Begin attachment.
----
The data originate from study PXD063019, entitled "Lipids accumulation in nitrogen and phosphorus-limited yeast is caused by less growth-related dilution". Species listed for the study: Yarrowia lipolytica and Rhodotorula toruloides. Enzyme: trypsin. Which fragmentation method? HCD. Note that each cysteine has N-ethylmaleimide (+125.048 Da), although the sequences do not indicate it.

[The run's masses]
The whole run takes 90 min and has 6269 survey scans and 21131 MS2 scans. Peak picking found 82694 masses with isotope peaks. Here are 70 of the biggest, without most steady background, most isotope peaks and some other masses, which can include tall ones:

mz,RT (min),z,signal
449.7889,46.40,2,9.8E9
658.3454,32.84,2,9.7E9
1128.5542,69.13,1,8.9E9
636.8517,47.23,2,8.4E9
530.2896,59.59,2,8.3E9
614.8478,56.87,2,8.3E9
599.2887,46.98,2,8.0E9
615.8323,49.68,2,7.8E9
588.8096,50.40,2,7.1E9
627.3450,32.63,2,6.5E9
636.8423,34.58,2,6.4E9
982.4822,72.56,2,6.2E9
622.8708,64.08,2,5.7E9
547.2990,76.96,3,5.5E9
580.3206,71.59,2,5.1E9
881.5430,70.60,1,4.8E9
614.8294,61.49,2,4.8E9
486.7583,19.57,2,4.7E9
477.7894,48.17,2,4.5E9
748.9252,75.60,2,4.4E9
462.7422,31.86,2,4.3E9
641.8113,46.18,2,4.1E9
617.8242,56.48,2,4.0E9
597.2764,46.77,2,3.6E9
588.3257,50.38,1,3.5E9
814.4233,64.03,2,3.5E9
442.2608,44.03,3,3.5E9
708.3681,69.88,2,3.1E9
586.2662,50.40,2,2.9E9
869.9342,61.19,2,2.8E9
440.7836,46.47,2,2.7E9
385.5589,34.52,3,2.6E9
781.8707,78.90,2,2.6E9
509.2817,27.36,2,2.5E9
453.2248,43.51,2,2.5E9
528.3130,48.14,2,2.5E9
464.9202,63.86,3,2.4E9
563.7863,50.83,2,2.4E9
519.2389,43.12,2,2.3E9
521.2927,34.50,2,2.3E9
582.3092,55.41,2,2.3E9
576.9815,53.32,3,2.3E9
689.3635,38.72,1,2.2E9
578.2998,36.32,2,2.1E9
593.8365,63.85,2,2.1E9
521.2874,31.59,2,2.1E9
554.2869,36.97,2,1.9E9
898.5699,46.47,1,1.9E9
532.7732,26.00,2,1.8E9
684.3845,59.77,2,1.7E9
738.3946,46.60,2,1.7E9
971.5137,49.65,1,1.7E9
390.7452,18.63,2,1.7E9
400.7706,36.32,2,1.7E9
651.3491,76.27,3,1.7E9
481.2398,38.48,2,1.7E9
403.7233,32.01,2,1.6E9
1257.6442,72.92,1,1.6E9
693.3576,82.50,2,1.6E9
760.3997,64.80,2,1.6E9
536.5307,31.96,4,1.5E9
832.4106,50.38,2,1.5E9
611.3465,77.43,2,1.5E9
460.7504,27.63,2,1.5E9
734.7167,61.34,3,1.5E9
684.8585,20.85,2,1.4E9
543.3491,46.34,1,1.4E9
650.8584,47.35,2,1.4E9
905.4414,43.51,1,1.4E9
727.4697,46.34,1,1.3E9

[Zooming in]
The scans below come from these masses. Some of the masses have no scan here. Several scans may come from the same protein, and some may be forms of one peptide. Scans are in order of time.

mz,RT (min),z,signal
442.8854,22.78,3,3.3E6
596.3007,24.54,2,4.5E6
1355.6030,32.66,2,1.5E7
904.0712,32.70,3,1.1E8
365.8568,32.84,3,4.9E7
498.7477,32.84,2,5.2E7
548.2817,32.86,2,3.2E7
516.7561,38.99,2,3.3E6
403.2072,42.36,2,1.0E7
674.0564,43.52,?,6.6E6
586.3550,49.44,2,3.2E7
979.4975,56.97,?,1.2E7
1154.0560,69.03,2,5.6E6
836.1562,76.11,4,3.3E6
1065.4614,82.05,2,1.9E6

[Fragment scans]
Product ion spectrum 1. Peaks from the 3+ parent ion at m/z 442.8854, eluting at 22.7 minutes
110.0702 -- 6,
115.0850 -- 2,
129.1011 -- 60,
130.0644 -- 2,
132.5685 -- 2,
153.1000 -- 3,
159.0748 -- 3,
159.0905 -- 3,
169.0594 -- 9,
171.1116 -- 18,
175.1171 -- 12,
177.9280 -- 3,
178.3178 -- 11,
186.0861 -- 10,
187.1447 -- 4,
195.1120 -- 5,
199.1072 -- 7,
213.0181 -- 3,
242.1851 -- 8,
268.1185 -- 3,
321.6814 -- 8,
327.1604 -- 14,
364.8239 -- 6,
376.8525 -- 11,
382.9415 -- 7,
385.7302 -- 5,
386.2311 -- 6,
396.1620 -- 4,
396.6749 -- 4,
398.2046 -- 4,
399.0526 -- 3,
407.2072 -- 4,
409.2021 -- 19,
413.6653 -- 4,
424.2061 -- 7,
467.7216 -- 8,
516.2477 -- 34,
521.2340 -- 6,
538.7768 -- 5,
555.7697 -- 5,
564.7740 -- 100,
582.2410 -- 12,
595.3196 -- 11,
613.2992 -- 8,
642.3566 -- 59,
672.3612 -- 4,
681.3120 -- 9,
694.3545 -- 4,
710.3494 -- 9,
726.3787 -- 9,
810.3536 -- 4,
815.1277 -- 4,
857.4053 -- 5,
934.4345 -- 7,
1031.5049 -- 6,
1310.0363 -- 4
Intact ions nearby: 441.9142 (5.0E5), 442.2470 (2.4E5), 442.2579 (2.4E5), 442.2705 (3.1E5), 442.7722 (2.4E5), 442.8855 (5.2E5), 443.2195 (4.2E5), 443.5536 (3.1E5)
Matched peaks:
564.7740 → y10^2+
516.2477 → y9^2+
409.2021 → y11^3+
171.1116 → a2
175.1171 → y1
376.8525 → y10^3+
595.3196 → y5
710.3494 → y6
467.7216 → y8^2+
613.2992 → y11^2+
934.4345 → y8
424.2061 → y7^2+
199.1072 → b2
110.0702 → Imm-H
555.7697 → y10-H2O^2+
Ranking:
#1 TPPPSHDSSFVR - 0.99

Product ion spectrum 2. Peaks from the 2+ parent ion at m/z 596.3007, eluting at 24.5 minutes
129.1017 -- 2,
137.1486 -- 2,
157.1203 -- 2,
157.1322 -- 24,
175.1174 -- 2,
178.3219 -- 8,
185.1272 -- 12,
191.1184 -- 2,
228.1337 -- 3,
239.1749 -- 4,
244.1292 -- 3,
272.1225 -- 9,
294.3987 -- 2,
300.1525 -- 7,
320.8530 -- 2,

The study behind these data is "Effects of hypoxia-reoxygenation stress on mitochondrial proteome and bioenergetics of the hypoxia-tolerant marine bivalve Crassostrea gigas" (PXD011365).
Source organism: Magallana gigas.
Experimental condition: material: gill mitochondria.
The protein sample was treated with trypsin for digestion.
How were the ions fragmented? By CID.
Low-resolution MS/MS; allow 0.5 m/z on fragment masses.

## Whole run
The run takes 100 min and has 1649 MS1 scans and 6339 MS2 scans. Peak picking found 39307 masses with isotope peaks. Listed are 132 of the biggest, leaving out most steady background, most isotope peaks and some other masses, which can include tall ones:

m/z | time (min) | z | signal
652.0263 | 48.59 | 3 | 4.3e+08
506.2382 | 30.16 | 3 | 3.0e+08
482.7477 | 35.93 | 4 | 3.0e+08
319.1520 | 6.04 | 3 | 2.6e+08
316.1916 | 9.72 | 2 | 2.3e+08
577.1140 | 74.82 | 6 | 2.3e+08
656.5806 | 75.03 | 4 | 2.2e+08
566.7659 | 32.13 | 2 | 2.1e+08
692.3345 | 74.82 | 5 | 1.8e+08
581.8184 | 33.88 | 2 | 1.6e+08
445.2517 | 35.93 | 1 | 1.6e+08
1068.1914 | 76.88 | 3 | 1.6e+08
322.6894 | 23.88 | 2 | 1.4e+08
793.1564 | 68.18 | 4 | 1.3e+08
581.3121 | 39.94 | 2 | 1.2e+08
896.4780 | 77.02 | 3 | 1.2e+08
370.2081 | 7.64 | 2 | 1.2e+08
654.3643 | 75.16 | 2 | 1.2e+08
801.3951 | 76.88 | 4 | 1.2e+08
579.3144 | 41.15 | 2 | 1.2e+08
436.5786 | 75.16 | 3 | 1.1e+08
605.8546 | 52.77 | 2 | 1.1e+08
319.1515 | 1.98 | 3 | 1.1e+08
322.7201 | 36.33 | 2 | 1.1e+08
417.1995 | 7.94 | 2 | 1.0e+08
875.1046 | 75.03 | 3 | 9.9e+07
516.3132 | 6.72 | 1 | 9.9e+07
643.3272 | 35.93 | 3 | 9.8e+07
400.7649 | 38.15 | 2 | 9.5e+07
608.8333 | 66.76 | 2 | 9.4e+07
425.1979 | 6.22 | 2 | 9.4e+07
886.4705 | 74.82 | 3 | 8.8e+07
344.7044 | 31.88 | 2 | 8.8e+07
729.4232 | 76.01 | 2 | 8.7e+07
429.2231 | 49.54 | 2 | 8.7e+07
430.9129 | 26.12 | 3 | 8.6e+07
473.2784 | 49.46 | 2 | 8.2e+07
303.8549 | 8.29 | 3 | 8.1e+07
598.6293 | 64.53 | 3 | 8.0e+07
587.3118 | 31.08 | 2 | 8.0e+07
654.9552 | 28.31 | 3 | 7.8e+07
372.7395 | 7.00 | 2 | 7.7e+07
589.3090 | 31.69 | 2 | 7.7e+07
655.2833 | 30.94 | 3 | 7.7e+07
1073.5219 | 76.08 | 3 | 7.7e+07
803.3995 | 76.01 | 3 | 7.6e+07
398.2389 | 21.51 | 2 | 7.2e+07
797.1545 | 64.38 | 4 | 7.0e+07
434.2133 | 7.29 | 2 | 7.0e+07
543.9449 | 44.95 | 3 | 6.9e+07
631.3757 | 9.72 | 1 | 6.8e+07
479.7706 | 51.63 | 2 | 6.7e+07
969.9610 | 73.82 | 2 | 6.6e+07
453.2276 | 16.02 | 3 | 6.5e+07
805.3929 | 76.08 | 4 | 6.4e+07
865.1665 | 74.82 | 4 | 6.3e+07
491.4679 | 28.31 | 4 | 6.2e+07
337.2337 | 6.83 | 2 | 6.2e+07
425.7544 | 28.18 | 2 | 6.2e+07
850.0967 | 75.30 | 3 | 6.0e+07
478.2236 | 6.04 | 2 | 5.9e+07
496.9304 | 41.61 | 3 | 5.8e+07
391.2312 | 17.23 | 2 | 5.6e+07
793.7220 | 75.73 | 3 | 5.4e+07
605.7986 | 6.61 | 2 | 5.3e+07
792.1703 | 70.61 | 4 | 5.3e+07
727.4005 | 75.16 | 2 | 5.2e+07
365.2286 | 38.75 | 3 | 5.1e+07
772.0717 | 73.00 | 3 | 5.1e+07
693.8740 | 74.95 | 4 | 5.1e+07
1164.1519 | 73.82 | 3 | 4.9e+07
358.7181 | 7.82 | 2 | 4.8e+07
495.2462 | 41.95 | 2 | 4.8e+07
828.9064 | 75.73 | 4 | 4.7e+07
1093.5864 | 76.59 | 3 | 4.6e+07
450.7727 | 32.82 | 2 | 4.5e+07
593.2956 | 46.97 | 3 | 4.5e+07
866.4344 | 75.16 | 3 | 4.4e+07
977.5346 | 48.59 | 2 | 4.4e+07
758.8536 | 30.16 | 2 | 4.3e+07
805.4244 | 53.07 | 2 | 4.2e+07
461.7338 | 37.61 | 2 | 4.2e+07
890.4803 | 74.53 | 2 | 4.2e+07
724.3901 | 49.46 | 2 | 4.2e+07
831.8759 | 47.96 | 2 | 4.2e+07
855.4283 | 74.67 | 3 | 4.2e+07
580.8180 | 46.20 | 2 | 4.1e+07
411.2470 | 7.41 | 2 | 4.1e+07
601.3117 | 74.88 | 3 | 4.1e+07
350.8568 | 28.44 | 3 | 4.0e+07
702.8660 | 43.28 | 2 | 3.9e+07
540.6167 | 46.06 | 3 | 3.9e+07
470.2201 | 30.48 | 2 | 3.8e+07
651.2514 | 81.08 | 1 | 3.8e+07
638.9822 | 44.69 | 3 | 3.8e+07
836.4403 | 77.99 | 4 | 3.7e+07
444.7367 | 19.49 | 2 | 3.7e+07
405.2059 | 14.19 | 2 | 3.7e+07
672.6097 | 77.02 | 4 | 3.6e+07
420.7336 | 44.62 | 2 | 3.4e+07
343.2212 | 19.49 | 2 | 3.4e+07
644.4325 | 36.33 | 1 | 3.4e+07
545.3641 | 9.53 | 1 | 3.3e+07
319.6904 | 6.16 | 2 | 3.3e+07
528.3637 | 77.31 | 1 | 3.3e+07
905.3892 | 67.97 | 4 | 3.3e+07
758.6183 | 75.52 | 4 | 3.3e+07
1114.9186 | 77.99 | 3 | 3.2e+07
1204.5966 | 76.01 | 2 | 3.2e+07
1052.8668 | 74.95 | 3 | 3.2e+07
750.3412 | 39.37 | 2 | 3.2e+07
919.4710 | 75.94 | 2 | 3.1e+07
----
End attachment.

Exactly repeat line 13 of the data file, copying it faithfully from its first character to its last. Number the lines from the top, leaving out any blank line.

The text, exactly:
588.8096,50.40,2,7.1E9